ICANN fellowship helps broaden understanding of the Internet

By on 24 Apr 2017

Category: Community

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What do you think of when you think about the Internet?

Having worked as a network engineer in Bangladesh for over 12 years, I used to think of terms such as IP address, routing, BGP and OSPF, because for me these are the primary factors behind the workings of the Internet. That was until I heard about ICANN and attended one of their massive meetings.

First impressions of ICANN

I first heard about ICANN in 2012, when attending a network operator conference. My first impression was that ICANN was a company who monitors domains under the US Government’s supervision.

I then heard about it again at the APRICOT 2013 conference in Singapore, at which I met Fadi Chehadé, ICANN’s CEO at the time, and was blown away by his amazing speech. He promised that within a few years, the Internet would be governed by the community – which happened in October 2016 with the successful transition of the IANA functions.

Following this encounter, I became interested in ICANN and the multistakeholder governance model that underpins it. As I’d come to learn, the Internet is not controlled by a single government, company, operator or organization; it is operated by different people from different communities who work together to build and maintain it.

Attending ICANN’s meeting

I was one of 56 lucky fellows who were chosen to attend the recent ICANN 58 conference in Denmark. If you haven’t been to an ICANN conference, the first thing you’ll come to realize is how massive they are – more than 300 sessions took place across the five days.

 Me with my assigned fellow coach Mauricio Oviedo from Costa Rica.

It was daunting trying to figure out what sessions I should focus on, until I was contacted by my assigned fellow coach Mauricio Oviedo from Costa Rica. He provided me and others in our group with some context on what to expect, and set us learning tasks.

Another important person in my ICANN 58 journey was fellow coordinator Siranush, who was like the mother of the fellows. She told us what to do, what not to do, and helped us identify what our goal was for the conference.

Although I learned a lot from my experience (see below my key learning experiences) the main achievement for any fellow is meeting the “best of the best” of the industry. It’s very difficult to get these people under a single roof, and make them accessible to people like me, from a developing country, who can talk to and share cards with them. For this, I’m most grateful to ICANN and look forward to reacquainting with them at future ICANN events.

Key learning experiences

Each day was a full agenda.

As a fellow, our whole five days were full of tutorials, social events and, of course, ICANN sessions. Below is a list of some of the key learning experiences I had and am looking forward to sharing with my community in Bangladesh.

  • Multistakeholder model

A few years ago, there were many people arguing that the multistakeholder model doesn’t work. After attending ICANN58, I can attest that it really does work. This model gives us a clear indication of how good governance can be attained in the digital world, where information is open.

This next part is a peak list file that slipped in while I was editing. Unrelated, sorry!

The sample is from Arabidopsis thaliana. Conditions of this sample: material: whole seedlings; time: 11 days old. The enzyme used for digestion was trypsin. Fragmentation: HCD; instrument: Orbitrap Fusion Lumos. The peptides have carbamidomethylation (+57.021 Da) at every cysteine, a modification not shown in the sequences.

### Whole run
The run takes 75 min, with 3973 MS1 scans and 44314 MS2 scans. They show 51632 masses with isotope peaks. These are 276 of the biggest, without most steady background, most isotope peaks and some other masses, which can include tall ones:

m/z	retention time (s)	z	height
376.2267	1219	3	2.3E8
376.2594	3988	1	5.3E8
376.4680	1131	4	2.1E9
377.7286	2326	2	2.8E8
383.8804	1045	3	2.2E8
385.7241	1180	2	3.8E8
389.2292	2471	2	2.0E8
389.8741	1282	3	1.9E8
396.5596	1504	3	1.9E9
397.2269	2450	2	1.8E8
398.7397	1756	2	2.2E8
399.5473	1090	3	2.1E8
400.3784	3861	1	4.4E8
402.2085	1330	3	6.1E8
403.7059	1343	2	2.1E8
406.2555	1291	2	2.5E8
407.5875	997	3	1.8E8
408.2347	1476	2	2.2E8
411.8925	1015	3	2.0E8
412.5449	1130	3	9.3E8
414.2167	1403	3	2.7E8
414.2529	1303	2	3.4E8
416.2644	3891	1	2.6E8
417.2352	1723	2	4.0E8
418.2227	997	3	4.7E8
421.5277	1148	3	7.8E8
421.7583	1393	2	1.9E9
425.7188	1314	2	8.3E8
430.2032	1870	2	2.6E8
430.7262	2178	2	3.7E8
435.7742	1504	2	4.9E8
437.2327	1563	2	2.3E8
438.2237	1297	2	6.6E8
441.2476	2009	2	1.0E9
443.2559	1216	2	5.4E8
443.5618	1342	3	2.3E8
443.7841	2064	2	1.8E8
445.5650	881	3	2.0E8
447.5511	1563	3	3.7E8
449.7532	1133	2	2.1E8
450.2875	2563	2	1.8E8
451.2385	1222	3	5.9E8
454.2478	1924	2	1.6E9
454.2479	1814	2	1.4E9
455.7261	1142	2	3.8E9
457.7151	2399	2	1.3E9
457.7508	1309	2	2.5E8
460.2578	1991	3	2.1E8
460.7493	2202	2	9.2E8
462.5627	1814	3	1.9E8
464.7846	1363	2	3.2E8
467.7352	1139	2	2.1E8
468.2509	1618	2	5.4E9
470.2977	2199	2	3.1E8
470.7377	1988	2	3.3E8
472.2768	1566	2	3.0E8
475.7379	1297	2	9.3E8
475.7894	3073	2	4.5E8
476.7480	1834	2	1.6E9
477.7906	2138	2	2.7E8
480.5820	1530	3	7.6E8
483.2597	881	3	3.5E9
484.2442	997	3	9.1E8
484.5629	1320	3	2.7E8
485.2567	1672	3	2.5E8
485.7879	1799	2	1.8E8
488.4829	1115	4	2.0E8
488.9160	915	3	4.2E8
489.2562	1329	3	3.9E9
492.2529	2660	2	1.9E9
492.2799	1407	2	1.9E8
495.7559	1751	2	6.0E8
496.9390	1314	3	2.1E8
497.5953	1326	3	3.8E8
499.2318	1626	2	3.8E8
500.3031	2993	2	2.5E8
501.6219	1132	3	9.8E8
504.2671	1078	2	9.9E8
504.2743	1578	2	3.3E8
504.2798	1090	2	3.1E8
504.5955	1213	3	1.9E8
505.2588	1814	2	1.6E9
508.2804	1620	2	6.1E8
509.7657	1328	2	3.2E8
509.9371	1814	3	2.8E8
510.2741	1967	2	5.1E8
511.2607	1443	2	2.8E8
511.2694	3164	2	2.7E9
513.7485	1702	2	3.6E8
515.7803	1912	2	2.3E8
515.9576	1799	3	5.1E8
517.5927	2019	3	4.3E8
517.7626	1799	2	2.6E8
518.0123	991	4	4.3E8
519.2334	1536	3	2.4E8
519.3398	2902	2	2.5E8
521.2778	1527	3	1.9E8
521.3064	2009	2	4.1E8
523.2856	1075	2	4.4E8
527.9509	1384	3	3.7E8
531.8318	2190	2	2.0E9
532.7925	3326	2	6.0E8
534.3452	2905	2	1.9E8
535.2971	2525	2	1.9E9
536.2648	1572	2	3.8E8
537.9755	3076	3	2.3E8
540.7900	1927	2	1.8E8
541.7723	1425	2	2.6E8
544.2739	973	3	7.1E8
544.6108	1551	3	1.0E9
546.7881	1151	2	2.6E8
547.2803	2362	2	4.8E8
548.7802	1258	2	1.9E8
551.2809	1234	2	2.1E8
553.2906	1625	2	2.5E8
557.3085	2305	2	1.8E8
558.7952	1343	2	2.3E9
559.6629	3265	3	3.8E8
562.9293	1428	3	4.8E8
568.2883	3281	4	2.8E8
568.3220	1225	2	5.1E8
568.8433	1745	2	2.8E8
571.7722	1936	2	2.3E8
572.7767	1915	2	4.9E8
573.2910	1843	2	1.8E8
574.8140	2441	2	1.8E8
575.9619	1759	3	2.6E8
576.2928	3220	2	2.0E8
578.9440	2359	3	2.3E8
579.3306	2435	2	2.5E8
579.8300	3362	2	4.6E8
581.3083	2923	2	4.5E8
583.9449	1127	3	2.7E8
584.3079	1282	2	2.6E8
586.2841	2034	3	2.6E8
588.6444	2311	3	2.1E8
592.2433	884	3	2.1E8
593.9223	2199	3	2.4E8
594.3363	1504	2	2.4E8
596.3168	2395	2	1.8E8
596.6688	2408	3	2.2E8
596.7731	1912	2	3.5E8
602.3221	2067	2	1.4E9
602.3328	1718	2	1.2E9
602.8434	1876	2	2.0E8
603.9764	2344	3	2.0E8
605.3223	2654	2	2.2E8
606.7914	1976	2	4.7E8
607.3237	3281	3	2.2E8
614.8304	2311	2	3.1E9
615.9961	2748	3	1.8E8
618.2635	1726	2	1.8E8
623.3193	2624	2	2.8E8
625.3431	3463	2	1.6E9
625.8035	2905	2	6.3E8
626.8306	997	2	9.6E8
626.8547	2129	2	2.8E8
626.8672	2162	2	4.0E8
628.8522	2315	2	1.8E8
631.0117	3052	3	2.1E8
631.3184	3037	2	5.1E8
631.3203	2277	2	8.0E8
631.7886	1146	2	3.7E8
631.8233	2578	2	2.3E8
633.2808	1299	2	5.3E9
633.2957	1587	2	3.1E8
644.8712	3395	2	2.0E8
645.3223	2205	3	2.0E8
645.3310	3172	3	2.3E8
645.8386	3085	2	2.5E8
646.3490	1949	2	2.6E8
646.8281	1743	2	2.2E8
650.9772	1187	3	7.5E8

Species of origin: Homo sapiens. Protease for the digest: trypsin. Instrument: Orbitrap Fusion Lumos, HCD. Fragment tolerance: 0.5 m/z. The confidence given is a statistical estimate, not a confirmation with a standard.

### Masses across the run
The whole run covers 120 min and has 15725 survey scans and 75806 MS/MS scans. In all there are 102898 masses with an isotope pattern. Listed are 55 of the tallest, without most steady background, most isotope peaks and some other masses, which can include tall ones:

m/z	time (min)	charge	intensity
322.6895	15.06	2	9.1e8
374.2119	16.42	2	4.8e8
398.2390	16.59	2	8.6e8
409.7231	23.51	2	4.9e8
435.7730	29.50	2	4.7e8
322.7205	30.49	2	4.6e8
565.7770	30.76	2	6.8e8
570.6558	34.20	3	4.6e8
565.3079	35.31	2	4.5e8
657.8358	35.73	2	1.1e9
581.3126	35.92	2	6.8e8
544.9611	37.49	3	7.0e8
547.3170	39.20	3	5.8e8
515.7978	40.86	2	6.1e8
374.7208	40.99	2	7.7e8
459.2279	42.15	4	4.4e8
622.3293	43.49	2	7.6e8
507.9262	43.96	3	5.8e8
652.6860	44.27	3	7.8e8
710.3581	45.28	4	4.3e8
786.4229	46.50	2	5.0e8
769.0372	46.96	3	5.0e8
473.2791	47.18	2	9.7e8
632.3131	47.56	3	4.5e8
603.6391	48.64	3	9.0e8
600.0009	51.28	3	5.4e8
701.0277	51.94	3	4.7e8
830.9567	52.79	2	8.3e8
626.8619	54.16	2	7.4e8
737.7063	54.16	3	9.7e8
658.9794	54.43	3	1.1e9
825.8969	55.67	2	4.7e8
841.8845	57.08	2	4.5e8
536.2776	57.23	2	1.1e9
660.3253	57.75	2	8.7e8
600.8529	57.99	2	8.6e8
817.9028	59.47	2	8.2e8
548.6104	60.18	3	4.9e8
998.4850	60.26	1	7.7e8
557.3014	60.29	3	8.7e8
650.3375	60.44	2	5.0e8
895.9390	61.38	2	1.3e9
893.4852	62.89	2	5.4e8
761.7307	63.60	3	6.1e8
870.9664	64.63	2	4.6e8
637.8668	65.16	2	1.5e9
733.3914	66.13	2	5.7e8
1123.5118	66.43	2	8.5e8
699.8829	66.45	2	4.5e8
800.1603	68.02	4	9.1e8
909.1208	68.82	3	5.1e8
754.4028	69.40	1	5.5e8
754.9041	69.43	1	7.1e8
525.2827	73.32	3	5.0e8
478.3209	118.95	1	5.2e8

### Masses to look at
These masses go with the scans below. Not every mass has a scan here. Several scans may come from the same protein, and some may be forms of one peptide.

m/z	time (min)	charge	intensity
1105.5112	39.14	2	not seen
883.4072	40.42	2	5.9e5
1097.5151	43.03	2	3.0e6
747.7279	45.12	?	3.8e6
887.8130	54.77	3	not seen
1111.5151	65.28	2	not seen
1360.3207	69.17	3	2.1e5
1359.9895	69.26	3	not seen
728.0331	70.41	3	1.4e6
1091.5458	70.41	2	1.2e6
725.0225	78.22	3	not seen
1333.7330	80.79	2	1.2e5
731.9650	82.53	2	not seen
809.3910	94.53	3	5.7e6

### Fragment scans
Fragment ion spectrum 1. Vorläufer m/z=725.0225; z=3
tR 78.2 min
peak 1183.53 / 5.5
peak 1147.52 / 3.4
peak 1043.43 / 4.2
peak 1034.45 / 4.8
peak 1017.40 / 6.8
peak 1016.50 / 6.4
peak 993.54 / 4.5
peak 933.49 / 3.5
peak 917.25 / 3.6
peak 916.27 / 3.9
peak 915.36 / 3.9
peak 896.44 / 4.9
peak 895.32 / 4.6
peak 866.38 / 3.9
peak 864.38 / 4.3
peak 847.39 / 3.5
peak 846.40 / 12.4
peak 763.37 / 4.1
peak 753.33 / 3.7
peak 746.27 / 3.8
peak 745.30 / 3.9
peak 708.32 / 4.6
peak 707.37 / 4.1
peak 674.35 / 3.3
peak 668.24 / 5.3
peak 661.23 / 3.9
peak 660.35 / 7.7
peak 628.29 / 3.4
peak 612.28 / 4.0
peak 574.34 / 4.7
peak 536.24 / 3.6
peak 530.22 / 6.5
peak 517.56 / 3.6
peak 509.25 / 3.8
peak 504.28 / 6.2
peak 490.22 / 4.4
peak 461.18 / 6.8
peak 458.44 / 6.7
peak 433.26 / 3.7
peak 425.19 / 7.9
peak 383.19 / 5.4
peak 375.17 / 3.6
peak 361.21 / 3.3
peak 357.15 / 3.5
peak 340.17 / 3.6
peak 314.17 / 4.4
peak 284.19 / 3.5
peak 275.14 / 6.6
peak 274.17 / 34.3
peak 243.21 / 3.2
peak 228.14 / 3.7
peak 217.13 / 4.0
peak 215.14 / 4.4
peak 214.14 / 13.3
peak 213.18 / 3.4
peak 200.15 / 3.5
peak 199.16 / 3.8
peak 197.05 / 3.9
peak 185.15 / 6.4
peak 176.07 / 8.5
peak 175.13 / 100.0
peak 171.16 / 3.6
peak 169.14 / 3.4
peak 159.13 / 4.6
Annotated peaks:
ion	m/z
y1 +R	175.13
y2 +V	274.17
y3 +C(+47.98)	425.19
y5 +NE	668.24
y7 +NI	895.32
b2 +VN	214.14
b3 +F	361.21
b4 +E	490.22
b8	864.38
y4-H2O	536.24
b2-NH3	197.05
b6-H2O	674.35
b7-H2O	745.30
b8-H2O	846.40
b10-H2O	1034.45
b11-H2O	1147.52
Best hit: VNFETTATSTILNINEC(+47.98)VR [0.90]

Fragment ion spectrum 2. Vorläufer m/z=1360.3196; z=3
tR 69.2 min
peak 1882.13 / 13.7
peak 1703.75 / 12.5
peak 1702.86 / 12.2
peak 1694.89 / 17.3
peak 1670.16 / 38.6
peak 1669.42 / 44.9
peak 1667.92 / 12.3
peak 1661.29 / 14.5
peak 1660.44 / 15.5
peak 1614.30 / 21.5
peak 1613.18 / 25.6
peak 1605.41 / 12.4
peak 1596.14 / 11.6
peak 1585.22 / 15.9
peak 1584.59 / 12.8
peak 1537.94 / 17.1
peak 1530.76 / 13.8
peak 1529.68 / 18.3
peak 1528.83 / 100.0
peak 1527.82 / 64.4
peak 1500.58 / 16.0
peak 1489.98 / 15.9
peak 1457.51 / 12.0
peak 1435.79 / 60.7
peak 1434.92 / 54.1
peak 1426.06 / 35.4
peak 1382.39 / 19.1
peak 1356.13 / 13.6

The conference highlighted that ICANN does these two things very well. The CEO’s report to the Board of Directors is made public and the Public Forum allows anyone from the community to ask anything of the Board, who is bound to give them an answer.

  • Community approach to decisions

Boards often have the power to do anything. But in ICANN, I found the real power lay with the community. Any member of the community can approach the Board with a new policy proposal, which once finalized and accepted by the community, the Board publish and apply it.

The community welcomes fresh ideas

During the fellowship welcoming, Vanda Scartezini said “Fresh blood brings new ideas. The Internet is evolving every day, that’s why ICANN needs more fresh and energetic young minds to take care of the next arena.” Nigel Hickson added that newcomers are here because “we (newcomers) care for the Internet, we want openness of Internet as we want to connect to those who are not connected, and give benefits to them the way we are receiving such benefits.”

ICANN’s fellowship program is unique:

There are so many fellowship programs running in different NOGs and technical events around the world. But ICANN’s fellowship program is unique. I found through this fellowship program there is a linkage between all the fellows and the social interaction is great – there is a true borderless relationship with all the fellows, which keeps the bond strong even after the event.

There are so many alumni who now have roles at ICANN, IETF, ISC and many leading organizations and still love to say that they were a fellow at an ICANN event.

Simon Baroi is the Assistant General Manager of Fiber@Home.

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The views expressed by the authors of this blog are their own and do not necessarily reflect the views of APNIC. Please note a Code of Conduct applies to this blog.


  1. Alastair Strachan

    Great article Simon. Really captures the week!
    You can find mine @

  2. Mohammad Atique ul islam

    Good job simon. Impressive writing, surely this will motivate many freshers…..Carry on ….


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